Supplement May Help Treat Fat Loss Caused by Some HIV Meds
    Scientists are growing more certain that some HIV medications -- specifically d4T (stavudine, Zerit) and, to a lesser degree, AZT (zidovudine, Retrovir) -- are at least partly to blame for lipoatrophy, the loss of fat that many HIV-positive people see in their face, arms, legs or butt. But there are very few options for people who already have lipoatrophy; facial fillers like Sculptra (poly-L-lactic acid, New-Fill) are expensive and don't actually cure fat loss, while switching HIV meds doesn't appear to make a noticeable short-term difference. Two small pilot studies, however, have proposed a new solution: a supplement called NucleomaxX, which raises levels of a chemical called uridine that helps the body process carbohydrates. Although results from these studies are only preliminary, they seem to show a significant reversal in AZT- or d4T-related lipoatrophy after 16 weeks in people taking NucleomaxX.

    HIV-Positive People Should Avoid Psoriasis Drug Amevive
    Amevive, a drug used to treat moderate to severe psoriasis, may lower the CD4 count of HIV-positive people, and should thus be avoided completely, according to an announcement by the U.S. Food and Drug Administration and the drug's maker, Biogen Idec. Psoriasis is a disease in which people develop red, scaly patches on their skin. About 5 million people in the United States are known to be living with psoriasis.

    The Tuberculosis Treatment Pipeline (Yes, There Actually Is One)
    In the 25 years since HIV began to grow into a pandemic, about two dozen drugs have been approved to treat it. However, when it comes to tuberculosis -- the single most-common cause of death among HIVers worldwide -- not a single new treatment has been approved in the past 40 years. As HIV and tuberculosis have worked together to tear apart societies in the developing world, a sense of urgency has thankfully returned to tuberculosis drug development. As Javid Syed of Treatment Action Group explains, six treatments in the pipeline offer hope that we'll have potent new weapons against tuberculosis within the next several years.



    New Draft Guidelines for Condom Labels Would Discuss HIV, STD Risks
    When used correctly, latex condoms "greatly reduce, but do not eliminate" a person's risk of contracting HIV or becoming pregnant. At least, that's what new draft guidelines from the U.S. Food and Drug Administration (FDA) say should be printed on condom warning labels, which previously were not required to say anything about HIV risk at all. The newly released draft guidelines are available for public comment until mid-February, after which the FDA will decide whether to adopt them. The guidelines would also state that condoms provide less protection for some sexually transmitted diseases (STDs) than others -- human papillomavirus and herpes, for instance, have been found to spread through skin-to-skin contact with open wounds, not just through sexual intercourse. The draft guidelines have been met with mixed opinions from liberals and conservatives alike.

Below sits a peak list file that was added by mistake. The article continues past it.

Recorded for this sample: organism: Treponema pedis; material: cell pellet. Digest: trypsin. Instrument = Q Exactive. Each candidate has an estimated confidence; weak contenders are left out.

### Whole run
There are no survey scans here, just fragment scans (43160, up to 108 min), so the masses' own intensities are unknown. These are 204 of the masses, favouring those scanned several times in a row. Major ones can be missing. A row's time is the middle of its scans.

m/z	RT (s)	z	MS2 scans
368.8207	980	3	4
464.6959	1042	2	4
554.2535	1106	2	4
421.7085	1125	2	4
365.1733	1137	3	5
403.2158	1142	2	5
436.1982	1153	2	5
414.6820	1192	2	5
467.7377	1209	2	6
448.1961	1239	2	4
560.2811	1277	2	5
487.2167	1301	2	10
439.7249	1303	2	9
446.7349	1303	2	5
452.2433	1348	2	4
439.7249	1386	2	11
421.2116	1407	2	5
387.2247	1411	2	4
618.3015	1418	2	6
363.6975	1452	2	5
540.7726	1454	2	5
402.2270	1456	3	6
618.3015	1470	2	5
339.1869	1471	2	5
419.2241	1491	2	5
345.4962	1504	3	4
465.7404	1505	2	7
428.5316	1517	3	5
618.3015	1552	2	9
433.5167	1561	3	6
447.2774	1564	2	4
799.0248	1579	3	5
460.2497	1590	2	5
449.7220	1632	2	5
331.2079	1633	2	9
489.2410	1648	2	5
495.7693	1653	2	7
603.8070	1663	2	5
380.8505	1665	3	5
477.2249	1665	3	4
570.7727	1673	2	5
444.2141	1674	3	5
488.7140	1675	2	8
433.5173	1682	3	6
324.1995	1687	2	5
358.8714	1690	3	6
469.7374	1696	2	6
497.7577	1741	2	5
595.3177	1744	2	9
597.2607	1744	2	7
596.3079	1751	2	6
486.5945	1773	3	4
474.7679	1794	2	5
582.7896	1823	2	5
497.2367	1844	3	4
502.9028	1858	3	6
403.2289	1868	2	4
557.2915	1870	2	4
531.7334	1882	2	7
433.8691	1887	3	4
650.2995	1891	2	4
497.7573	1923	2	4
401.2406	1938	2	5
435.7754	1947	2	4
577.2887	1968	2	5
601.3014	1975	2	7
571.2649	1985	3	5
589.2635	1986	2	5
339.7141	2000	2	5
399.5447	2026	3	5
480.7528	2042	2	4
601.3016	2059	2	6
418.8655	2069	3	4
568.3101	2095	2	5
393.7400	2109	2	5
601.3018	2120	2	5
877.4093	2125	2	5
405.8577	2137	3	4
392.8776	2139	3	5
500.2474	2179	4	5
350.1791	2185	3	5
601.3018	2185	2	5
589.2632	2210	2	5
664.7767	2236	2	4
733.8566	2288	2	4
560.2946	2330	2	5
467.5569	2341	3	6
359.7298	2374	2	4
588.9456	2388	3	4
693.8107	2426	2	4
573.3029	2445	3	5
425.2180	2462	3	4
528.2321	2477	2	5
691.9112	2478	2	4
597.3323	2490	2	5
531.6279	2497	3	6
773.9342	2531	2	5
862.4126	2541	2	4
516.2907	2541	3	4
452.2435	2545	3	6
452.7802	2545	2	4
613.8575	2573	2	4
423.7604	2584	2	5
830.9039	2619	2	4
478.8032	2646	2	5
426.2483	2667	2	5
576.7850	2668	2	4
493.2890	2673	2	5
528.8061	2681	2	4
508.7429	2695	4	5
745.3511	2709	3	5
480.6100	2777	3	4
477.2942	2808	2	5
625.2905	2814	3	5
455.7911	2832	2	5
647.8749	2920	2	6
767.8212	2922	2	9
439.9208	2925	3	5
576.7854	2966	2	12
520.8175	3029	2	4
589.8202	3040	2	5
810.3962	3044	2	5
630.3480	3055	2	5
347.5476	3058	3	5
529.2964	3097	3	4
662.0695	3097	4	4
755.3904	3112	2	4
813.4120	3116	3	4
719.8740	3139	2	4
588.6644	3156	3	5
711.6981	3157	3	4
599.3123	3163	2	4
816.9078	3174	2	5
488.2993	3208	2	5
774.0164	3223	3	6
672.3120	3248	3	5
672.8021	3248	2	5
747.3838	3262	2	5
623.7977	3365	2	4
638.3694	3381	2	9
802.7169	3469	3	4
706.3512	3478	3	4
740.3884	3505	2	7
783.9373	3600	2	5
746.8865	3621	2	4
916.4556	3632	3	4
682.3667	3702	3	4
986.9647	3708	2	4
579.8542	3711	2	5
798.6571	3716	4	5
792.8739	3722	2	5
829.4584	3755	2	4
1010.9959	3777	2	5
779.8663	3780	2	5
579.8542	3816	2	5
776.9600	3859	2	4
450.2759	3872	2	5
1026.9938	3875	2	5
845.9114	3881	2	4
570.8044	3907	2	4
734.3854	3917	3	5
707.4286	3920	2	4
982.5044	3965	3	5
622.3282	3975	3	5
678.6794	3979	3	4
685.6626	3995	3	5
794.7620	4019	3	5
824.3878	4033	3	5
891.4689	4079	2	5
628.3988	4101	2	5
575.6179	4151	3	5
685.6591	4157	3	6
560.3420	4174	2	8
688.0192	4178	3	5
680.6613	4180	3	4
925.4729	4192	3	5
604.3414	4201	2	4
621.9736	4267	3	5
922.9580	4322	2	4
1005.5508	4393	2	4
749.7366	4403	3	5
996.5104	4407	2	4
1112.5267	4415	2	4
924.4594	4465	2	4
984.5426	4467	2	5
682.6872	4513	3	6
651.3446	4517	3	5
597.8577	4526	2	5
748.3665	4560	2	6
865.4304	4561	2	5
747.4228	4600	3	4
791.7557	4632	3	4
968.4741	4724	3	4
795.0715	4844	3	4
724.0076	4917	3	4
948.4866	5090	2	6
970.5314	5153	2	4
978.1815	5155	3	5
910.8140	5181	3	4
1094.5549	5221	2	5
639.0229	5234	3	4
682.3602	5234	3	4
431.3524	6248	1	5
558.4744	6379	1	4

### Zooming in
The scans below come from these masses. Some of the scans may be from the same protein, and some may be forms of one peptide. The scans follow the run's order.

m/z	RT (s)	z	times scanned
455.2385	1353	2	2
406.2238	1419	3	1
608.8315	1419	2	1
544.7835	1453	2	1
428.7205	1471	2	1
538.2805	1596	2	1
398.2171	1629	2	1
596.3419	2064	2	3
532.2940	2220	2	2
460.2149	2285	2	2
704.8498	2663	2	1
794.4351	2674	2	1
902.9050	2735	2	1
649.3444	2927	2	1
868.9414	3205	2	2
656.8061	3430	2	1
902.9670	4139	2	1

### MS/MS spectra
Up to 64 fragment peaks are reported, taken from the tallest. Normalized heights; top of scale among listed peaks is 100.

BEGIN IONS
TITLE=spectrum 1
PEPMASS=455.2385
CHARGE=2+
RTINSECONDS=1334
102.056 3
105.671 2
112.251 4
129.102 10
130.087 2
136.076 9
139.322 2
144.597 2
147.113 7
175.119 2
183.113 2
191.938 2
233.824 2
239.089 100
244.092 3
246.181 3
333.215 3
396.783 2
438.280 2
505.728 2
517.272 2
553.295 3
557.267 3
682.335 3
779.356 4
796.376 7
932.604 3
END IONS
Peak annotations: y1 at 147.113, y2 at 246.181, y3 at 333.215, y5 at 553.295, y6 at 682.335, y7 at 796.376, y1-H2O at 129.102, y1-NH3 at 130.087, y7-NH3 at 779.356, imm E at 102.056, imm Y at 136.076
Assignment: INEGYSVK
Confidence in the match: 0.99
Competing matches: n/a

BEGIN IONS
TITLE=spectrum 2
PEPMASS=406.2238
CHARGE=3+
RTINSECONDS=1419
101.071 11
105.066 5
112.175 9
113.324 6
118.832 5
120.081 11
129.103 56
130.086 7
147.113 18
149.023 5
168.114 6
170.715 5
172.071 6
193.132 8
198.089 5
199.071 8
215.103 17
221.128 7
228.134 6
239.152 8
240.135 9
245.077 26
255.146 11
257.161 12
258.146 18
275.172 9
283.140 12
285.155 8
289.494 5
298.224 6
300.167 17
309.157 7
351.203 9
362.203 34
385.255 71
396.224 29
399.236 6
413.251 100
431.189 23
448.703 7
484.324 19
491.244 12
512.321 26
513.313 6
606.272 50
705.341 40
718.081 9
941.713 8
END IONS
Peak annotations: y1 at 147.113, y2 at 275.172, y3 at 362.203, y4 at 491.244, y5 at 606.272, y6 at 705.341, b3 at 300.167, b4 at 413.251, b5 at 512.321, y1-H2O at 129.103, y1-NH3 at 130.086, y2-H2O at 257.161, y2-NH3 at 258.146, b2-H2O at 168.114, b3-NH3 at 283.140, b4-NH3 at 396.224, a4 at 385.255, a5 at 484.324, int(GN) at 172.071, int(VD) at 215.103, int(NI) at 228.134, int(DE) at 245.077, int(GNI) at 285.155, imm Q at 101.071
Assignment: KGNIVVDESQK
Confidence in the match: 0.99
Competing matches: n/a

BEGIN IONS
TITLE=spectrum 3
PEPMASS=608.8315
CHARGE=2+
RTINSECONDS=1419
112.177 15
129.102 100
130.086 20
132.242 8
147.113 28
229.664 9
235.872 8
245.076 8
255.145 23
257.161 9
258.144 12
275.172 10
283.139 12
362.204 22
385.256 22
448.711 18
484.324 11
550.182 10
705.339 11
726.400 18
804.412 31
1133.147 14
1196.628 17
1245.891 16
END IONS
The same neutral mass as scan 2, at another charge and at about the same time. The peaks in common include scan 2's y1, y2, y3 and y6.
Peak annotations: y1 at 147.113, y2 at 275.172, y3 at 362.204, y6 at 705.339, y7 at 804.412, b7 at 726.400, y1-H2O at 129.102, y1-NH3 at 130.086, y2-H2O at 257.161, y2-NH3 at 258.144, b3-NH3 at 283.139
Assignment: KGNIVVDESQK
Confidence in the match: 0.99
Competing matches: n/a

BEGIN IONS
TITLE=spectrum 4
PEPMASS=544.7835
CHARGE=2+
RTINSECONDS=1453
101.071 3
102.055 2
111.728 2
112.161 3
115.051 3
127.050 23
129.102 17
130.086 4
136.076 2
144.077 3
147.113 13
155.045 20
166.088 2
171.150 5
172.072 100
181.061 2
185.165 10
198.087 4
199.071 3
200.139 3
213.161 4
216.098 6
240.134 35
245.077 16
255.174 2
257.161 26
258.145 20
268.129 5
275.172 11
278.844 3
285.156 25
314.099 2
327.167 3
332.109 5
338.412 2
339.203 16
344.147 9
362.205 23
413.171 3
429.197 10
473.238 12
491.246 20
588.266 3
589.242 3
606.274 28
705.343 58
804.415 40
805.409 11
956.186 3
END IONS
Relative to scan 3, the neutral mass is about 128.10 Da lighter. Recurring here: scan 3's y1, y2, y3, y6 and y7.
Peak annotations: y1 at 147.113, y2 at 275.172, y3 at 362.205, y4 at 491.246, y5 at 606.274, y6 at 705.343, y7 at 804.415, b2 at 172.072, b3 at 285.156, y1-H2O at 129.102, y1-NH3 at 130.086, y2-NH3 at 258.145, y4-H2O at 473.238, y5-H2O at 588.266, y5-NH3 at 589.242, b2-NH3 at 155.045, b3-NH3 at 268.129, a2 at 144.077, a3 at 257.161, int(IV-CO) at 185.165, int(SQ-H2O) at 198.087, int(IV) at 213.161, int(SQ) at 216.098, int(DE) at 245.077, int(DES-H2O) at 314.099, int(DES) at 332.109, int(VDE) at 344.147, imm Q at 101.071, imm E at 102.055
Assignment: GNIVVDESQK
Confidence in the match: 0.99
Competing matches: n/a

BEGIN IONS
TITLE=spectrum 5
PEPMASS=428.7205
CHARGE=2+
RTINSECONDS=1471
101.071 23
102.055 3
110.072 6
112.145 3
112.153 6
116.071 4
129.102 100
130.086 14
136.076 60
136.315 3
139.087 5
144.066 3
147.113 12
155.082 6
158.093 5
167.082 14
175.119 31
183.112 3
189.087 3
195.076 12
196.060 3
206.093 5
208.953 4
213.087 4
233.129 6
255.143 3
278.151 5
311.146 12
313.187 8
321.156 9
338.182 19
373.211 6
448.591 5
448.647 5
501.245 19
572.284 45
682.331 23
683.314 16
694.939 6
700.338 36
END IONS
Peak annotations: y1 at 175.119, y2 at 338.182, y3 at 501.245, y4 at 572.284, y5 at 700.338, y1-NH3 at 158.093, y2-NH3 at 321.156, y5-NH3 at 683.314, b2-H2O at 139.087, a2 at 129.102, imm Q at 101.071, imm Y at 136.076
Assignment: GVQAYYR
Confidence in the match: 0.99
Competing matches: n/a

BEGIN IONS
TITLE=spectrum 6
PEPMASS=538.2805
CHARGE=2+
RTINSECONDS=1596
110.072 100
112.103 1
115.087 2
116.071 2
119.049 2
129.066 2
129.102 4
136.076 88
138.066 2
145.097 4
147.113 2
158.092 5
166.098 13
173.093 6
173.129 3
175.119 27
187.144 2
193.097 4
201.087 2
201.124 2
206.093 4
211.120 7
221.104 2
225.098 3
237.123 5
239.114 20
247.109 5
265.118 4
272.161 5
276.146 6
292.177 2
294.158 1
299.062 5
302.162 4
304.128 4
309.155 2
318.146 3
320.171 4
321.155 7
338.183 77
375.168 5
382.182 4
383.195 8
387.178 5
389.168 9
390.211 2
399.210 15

To read a PDF of the draft guidelines, click here; once you're done, you can submit your comments to the FDA by clicking here.

    Magic in Rochester: Former Basketball Star Still Speaking Out About HIV
    "You can be hip and fly and all of that, and still say no [to unsafe sex]," Earvin "Magic" Johnson recently told a mostly African-American audience in Rochester, N.Y. The former basketball superstar, who in 1991 became the first major sports figure to go public about his HIV status, implored young African Americans -- especially girls -- to learn about HIV and say no to unprotected sex. His words had an impact: "It hit the heart; it was strong," said one 14-year-old girl. "It made you think." (Web highlight from the Rochester Democrat and Chronicle)



    Medical Marijuana, the Bush Administration and the Denial of Science
    "Marijuana has never been shown to cause an overdose death, but alcohol poisoning kills more people every year than all illegal drugs combined," points out AIDS advocate David Salyer. But guess which of the two has been banned by the U.S. government? Despite widespread public support, positive medical evidence and the backing of major clinical organizations, medical marijuana remains illegal under federal law. "It's not like the science doesn't exist," Salyer says; "our government has nothing but contempt for it."

    Celebrities Often Jump From Cause to Cause, but for AIDS, Many Stick Around
    Whether it's because of AIDS' tremendous impact on the entertainment, art and fashion industries, or simply because they realize the devastating scope of the pandemic, celebrities have consistently -- and increasingly -- supported AIDS-related causes over the years, The New York Times reports. Ever since the death of actor Rock Hudson in 1985, Hollywood has been among the most open industries to speak out about HIV and push for more support. Today, celebrities from Elton John and Bono to Christina Aguilera and fashion designer Kenneth Cole are intimately involved in HIV awareness and funding campaigns.



    The Open Epidemic: Haiti Struggles With High HIV Rates, but Little Stigma